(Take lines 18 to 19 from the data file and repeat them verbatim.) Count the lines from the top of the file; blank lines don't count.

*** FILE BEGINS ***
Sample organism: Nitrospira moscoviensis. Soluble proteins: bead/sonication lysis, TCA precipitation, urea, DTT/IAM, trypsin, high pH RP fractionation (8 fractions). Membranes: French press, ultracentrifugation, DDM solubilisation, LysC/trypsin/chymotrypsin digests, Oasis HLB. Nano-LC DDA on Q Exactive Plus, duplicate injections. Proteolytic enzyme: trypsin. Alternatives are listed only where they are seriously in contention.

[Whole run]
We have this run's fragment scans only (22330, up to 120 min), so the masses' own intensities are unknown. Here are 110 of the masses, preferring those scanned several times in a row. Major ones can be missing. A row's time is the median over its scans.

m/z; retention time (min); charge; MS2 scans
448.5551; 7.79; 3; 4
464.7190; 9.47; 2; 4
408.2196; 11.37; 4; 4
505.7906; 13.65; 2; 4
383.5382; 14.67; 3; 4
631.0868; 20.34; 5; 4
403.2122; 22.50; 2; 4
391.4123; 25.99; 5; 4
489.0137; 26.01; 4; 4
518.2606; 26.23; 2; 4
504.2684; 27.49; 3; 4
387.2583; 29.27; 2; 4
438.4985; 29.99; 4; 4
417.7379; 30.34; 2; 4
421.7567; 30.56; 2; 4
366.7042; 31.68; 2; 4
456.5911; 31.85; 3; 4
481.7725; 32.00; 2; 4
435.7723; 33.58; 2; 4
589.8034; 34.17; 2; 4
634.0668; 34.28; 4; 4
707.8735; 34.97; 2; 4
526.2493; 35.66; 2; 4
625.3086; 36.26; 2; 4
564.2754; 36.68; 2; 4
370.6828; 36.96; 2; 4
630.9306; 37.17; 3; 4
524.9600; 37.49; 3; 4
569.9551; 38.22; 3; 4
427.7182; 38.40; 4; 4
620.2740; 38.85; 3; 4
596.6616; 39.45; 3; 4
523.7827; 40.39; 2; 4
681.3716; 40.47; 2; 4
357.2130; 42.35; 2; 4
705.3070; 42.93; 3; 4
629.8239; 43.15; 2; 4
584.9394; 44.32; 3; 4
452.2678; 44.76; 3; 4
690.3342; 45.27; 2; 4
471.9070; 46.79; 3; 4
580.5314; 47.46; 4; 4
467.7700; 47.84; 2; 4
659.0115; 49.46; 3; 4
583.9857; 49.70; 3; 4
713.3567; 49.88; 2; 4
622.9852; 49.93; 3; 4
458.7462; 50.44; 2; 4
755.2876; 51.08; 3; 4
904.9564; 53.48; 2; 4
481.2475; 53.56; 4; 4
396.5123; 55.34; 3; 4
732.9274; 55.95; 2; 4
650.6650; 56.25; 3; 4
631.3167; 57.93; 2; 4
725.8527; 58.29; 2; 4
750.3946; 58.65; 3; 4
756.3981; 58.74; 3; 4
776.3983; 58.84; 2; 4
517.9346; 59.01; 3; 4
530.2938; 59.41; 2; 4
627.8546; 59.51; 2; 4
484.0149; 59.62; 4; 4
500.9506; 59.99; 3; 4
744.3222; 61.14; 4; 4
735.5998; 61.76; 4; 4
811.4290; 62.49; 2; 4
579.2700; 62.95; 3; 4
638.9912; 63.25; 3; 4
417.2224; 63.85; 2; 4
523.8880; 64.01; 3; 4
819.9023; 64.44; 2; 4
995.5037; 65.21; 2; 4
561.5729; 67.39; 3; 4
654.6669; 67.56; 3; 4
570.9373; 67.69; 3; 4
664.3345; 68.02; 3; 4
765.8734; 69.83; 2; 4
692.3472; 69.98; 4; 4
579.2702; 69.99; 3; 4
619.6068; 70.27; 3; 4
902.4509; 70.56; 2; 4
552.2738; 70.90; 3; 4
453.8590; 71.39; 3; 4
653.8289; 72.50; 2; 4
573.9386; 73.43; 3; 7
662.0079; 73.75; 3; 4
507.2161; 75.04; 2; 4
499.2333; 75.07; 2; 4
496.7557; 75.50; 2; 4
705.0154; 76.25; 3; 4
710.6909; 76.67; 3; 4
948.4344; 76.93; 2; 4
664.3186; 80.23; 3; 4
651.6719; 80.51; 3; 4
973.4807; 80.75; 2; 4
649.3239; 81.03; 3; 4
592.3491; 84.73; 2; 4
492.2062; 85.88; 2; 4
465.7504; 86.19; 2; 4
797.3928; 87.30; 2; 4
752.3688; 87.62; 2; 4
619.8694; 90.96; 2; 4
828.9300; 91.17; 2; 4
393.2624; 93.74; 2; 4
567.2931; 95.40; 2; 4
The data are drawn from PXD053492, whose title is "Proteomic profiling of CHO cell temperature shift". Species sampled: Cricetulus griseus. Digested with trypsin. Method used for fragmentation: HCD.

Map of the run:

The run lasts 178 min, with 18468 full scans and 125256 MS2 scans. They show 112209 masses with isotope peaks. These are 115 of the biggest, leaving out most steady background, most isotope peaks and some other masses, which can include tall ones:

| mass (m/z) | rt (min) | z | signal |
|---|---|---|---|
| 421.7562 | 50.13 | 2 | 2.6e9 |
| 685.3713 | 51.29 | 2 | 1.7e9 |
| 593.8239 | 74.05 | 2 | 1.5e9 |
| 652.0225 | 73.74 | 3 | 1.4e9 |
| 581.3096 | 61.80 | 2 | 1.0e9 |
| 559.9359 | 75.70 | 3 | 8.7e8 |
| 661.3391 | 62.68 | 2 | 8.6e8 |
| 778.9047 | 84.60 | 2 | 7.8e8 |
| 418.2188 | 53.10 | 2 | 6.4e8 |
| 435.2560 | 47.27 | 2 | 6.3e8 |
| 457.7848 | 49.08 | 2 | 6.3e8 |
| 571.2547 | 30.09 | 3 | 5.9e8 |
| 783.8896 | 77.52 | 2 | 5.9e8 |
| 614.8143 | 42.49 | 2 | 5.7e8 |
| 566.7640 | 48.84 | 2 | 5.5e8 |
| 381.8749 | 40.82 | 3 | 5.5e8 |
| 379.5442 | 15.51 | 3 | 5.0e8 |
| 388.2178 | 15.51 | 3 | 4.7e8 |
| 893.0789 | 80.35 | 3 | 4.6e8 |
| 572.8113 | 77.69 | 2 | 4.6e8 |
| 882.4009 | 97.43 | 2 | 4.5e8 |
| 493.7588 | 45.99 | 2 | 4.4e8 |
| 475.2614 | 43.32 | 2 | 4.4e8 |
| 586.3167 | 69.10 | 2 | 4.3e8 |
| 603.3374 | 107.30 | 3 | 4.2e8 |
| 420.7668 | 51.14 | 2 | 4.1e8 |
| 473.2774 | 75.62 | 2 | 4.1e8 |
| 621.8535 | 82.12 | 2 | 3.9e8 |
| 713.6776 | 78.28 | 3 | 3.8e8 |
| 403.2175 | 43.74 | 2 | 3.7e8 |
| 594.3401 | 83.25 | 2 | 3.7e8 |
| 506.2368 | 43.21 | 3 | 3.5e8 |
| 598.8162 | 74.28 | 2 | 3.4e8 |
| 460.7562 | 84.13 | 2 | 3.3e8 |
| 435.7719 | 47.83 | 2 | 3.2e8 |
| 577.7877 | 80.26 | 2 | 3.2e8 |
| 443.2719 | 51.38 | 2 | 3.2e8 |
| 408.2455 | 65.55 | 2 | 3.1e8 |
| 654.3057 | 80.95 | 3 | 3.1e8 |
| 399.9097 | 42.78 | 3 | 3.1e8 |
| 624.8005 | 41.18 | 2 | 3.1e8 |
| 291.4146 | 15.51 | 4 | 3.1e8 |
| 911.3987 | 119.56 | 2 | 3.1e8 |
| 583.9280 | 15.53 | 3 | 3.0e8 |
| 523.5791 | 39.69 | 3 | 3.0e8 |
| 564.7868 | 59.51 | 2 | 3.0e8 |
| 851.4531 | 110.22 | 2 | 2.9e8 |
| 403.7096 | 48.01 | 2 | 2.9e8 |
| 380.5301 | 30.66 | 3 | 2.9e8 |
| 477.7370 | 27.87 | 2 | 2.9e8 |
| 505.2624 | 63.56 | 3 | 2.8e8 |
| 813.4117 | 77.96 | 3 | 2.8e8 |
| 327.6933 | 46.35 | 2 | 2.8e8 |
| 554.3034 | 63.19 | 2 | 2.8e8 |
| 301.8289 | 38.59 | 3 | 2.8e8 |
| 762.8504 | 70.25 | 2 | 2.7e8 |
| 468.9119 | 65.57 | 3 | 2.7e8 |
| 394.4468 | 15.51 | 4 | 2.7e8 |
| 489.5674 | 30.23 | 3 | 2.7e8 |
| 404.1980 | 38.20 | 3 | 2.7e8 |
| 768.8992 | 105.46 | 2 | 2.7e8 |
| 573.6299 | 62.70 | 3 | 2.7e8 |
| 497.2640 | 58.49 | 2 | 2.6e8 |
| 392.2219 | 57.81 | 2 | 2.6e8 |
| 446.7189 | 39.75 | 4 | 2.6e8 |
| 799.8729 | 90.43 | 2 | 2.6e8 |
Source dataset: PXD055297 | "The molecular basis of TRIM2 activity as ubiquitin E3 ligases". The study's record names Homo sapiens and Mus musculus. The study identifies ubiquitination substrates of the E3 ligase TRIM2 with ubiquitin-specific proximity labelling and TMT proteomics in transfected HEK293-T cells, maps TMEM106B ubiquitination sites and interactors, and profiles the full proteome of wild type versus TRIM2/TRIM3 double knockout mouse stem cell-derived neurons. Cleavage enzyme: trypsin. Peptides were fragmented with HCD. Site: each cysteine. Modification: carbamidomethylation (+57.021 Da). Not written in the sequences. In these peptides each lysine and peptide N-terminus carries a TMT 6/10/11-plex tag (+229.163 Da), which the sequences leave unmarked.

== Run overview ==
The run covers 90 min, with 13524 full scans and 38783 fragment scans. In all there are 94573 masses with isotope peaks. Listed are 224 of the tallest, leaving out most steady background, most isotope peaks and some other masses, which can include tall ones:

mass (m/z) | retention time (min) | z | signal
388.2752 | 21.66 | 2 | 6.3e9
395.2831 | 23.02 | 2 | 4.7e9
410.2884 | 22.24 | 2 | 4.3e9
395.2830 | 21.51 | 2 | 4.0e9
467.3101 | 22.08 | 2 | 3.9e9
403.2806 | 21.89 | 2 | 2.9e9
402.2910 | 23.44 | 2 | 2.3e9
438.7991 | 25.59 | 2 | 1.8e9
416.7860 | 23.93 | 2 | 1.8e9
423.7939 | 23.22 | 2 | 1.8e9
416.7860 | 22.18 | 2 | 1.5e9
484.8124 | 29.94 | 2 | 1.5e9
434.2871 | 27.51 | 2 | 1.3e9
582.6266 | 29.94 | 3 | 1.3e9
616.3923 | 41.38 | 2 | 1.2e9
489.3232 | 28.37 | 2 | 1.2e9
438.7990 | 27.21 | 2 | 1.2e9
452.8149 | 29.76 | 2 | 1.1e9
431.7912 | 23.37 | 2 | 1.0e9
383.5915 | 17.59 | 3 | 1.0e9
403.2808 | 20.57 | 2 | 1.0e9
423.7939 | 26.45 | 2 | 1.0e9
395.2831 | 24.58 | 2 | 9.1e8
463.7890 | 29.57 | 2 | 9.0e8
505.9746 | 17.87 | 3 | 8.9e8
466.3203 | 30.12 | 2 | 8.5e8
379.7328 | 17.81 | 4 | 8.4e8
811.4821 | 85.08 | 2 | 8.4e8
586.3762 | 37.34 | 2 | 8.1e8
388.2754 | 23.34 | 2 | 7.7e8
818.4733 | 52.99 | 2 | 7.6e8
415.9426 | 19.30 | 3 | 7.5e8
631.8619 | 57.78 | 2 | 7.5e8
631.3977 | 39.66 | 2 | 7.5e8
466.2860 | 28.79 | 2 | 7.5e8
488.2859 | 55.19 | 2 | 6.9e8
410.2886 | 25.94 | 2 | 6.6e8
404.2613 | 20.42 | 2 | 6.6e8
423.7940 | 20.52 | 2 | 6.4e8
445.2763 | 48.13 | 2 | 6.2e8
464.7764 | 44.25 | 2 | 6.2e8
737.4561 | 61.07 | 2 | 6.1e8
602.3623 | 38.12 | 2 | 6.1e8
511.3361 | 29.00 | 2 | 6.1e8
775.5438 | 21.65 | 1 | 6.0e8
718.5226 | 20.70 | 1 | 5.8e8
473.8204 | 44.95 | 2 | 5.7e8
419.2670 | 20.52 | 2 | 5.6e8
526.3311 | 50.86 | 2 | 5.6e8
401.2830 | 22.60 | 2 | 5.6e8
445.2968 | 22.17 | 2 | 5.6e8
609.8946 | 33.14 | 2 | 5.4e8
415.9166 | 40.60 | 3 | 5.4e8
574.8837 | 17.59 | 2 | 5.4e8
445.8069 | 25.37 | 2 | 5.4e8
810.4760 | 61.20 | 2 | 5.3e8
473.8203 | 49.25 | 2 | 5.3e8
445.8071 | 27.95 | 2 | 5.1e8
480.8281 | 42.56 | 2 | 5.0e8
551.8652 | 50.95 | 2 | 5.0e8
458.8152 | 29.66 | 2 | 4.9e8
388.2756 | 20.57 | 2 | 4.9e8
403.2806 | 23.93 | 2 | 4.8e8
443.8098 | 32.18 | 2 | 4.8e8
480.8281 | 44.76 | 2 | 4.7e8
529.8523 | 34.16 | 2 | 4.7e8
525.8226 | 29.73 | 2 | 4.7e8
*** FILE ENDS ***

417.7379; 30.34; 2; 4
421.7567; 30.56; 2; 4